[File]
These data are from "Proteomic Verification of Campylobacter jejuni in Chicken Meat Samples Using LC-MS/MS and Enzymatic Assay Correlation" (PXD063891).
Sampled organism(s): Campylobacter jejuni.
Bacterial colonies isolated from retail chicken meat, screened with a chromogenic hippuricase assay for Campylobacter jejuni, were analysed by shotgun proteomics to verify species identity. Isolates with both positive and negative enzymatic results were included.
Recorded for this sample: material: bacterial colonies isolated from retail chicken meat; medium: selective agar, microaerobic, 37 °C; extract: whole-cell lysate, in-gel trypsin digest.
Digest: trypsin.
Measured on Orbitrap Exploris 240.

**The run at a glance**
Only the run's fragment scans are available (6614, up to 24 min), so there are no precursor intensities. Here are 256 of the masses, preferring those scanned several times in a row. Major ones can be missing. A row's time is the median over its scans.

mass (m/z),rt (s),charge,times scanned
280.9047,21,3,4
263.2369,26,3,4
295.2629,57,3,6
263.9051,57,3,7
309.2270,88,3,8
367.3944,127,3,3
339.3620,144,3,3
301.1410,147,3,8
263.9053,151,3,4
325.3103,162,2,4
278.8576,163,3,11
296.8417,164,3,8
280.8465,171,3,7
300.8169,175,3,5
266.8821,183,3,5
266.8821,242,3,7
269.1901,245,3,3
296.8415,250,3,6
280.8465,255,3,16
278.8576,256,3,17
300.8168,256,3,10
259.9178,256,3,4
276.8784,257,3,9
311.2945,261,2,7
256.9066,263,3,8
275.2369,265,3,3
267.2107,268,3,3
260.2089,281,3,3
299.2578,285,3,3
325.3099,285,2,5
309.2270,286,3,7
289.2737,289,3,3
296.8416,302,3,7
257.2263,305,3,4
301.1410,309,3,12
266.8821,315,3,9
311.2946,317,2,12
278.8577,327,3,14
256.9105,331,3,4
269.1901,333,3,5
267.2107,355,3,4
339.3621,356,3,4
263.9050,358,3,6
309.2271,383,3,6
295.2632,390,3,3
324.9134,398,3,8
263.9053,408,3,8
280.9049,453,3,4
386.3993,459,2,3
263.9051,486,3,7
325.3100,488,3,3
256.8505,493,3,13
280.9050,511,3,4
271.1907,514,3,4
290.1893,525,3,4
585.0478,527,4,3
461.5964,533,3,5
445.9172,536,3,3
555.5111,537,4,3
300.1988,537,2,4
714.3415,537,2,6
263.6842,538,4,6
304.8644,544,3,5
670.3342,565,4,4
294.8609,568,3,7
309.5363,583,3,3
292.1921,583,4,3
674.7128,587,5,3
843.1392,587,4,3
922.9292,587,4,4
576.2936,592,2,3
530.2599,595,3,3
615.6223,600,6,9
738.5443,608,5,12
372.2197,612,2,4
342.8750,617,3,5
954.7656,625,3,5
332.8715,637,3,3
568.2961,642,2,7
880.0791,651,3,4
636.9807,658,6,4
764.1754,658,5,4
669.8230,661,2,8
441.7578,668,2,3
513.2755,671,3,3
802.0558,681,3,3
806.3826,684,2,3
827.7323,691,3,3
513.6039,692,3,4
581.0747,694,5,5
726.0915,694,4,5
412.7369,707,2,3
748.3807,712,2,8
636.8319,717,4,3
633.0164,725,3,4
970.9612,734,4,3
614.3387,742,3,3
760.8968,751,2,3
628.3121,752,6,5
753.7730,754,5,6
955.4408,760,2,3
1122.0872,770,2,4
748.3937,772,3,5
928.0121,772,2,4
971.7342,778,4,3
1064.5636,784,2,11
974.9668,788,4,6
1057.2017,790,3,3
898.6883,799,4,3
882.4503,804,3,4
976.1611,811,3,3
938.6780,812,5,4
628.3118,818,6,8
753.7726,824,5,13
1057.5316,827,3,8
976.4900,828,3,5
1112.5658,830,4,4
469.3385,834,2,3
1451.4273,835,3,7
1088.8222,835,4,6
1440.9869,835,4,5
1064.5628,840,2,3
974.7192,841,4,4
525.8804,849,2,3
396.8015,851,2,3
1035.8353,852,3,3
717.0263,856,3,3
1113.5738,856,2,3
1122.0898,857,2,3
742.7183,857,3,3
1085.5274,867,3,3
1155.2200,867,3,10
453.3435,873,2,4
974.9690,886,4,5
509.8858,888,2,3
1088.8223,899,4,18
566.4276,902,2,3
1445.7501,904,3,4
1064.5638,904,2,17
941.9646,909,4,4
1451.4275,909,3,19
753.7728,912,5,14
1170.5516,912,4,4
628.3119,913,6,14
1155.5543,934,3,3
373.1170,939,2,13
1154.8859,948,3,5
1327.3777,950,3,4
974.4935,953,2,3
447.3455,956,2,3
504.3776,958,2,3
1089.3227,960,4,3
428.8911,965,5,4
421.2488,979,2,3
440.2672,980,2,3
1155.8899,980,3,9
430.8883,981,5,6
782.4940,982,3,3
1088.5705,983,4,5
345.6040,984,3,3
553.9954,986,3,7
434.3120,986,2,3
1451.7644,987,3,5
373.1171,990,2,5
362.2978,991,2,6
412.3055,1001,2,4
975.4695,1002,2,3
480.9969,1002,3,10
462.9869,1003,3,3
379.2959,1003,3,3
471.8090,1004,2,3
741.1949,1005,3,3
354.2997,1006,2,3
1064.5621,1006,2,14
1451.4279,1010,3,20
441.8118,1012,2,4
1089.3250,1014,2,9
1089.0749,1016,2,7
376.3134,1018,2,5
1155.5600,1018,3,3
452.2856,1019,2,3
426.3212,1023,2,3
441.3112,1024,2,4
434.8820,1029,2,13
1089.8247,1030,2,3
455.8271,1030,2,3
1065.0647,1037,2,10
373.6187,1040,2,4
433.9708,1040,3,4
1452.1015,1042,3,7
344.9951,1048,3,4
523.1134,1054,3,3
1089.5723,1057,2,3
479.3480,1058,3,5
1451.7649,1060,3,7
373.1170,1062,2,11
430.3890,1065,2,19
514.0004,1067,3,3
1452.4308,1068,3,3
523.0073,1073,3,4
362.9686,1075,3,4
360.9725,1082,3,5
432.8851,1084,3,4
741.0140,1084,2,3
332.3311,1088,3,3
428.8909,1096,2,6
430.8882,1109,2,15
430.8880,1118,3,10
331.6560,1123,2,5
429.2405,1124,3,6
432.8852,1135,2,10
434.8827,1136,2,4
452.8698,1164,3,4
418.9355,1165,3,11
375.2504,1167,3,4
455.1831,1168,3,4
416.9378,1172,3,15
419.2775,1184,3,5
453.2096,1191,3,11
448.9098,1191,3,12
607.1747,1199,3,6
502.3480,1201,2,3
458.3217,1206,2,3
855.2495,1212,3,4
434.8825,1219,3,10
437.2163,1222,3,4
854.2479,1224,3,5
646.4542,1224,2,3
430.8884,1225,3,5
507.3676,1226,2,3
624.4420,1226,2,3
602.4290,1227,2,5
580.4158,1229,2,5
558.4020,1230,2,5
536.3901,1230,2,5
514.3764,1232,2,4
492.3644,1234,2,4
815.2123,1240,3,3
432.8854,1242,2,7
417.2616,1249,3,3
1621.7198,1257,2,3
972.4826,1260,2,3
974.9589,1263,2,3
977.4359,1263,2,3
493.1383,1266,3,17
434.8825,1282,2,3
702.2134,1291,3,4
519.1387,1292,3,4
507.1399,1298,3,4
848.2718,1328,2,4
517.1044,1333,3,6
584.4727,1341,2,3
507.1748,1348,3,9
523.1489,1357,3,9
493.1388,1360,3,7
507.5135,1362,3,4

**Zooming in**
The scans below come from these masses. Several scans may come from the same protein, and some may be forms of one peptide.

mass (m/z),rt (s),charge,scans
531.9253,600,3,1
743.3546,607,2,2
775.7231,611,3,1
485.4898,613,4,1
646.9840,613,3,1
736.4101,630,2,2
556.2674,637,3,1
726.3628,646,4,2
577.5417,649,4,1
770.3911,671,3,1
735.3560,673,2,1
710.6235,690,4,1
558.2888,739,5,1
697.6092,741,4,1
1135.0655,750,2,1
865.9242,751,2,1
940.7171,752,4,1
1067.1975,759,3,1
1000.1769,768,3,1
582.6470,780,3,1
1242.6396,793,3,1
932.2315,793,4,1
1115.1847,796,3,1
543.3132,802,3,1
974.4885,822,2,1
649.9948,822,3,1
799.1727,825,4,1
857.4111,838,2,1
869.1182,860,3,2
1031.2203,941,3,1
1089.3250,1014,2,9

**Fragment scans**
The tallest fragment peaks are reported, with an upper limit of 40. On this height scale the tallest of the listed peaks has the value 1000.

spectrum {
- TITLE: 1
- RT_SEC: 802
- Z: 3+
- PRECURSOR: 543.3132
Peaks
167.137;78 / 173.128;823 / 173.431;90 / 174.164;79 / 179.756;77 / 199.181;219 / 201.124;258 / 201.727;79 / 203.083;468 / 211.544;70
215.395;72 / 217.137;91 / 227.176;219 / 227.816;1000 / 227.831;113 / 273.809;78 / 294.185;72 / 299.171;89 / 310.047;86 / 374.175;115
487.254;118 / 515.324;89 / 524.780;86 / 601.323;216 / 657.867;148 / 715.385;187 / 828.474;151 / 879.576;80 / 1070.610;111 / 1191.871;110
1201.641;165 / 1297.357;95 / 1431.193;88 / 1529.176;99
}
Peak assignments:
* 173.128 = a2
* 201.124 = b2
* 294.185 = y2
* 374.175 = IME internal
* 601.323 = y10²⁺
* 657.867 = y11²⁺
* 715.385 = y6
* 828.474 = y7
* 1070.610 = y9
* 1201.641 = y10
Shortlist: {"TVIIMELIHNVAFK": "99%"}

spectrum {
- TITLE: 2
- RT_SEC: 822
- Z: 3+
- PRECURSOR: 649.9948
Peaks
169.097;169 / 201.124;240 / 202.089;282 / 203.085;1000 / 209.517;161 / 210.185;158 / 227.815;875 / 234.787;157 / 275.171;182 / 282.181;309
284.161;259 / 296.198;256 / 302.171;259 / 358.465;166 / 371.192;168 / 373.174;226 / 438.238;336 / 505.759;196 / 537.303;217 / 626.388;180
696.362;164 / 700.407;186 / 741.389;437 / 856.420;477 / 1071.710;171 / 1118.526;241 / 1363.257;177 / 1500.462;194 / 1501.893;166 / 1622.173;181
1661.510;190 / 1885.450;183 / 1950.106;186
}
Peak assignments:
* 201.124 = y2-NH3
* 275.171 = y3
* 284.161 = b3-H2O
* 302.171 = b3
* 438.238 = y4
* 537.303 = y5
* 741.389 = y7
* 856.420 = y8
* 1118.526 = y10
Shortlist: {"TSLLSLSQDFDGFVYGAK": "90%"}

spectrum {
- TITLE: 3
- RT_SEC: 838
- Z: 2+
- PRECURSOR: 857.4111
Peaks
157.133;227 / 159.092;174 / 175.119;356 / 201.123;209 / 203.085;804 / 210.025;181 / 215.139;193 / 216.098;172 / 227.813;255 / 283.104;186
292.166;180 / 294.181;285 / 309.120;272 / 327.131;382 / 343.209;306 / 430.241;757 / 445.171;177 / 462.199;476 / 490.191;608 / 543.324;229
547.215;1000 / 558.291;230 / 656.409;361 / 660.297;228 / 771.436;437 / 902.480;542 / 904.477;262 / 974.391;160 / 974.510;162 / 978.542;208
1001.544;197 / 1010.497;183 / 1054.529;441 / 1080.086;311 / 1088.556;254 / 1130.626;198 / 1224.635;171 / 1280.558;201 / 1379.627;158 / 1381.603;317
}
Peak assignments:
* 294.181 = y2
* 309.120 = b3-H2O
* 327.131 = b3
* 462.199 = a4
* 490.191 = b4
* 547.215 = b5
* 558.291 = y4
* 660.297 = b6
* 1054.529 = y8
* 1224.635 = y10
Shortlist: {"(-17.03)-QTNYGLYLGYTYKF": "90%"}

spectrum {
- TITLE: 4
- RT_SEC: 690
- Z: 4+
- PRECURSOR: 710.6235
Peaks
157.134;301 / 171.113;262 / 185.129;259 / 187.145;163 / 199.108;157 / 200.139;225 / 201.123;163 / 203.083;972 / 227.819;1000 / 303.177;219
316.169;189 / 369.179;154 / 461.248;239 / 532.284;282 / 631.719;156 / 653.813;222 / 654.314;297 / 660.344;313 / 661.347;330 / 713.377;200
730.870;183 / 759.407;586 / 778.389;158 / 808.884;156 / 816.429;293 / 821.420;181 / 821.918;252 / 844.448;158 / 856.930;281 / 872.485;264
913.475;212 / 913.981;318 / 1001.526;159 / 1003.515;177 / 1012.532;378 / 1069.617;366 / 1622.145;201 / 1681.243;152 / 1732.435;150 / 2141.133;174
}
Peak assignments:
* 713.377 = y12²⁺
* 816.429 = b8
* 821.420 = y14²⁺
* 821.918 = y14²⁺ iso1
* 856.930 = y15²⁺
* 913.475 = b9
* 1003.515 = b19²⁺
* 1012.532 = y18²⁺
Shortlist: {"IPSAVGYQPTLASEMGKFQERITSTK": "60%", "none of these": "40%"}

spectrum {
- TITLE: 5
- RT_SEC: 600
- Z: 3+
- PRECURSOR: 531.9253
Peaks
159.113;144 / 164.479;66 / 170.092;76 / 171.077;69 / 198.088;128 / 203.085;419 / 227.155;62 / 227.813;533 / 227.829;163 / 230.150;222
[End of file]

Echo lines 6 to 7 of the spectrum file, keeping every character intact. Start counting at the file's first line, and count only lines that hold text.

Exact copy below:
Measured on Orbitrap Exploris 240.

**The run at a glance**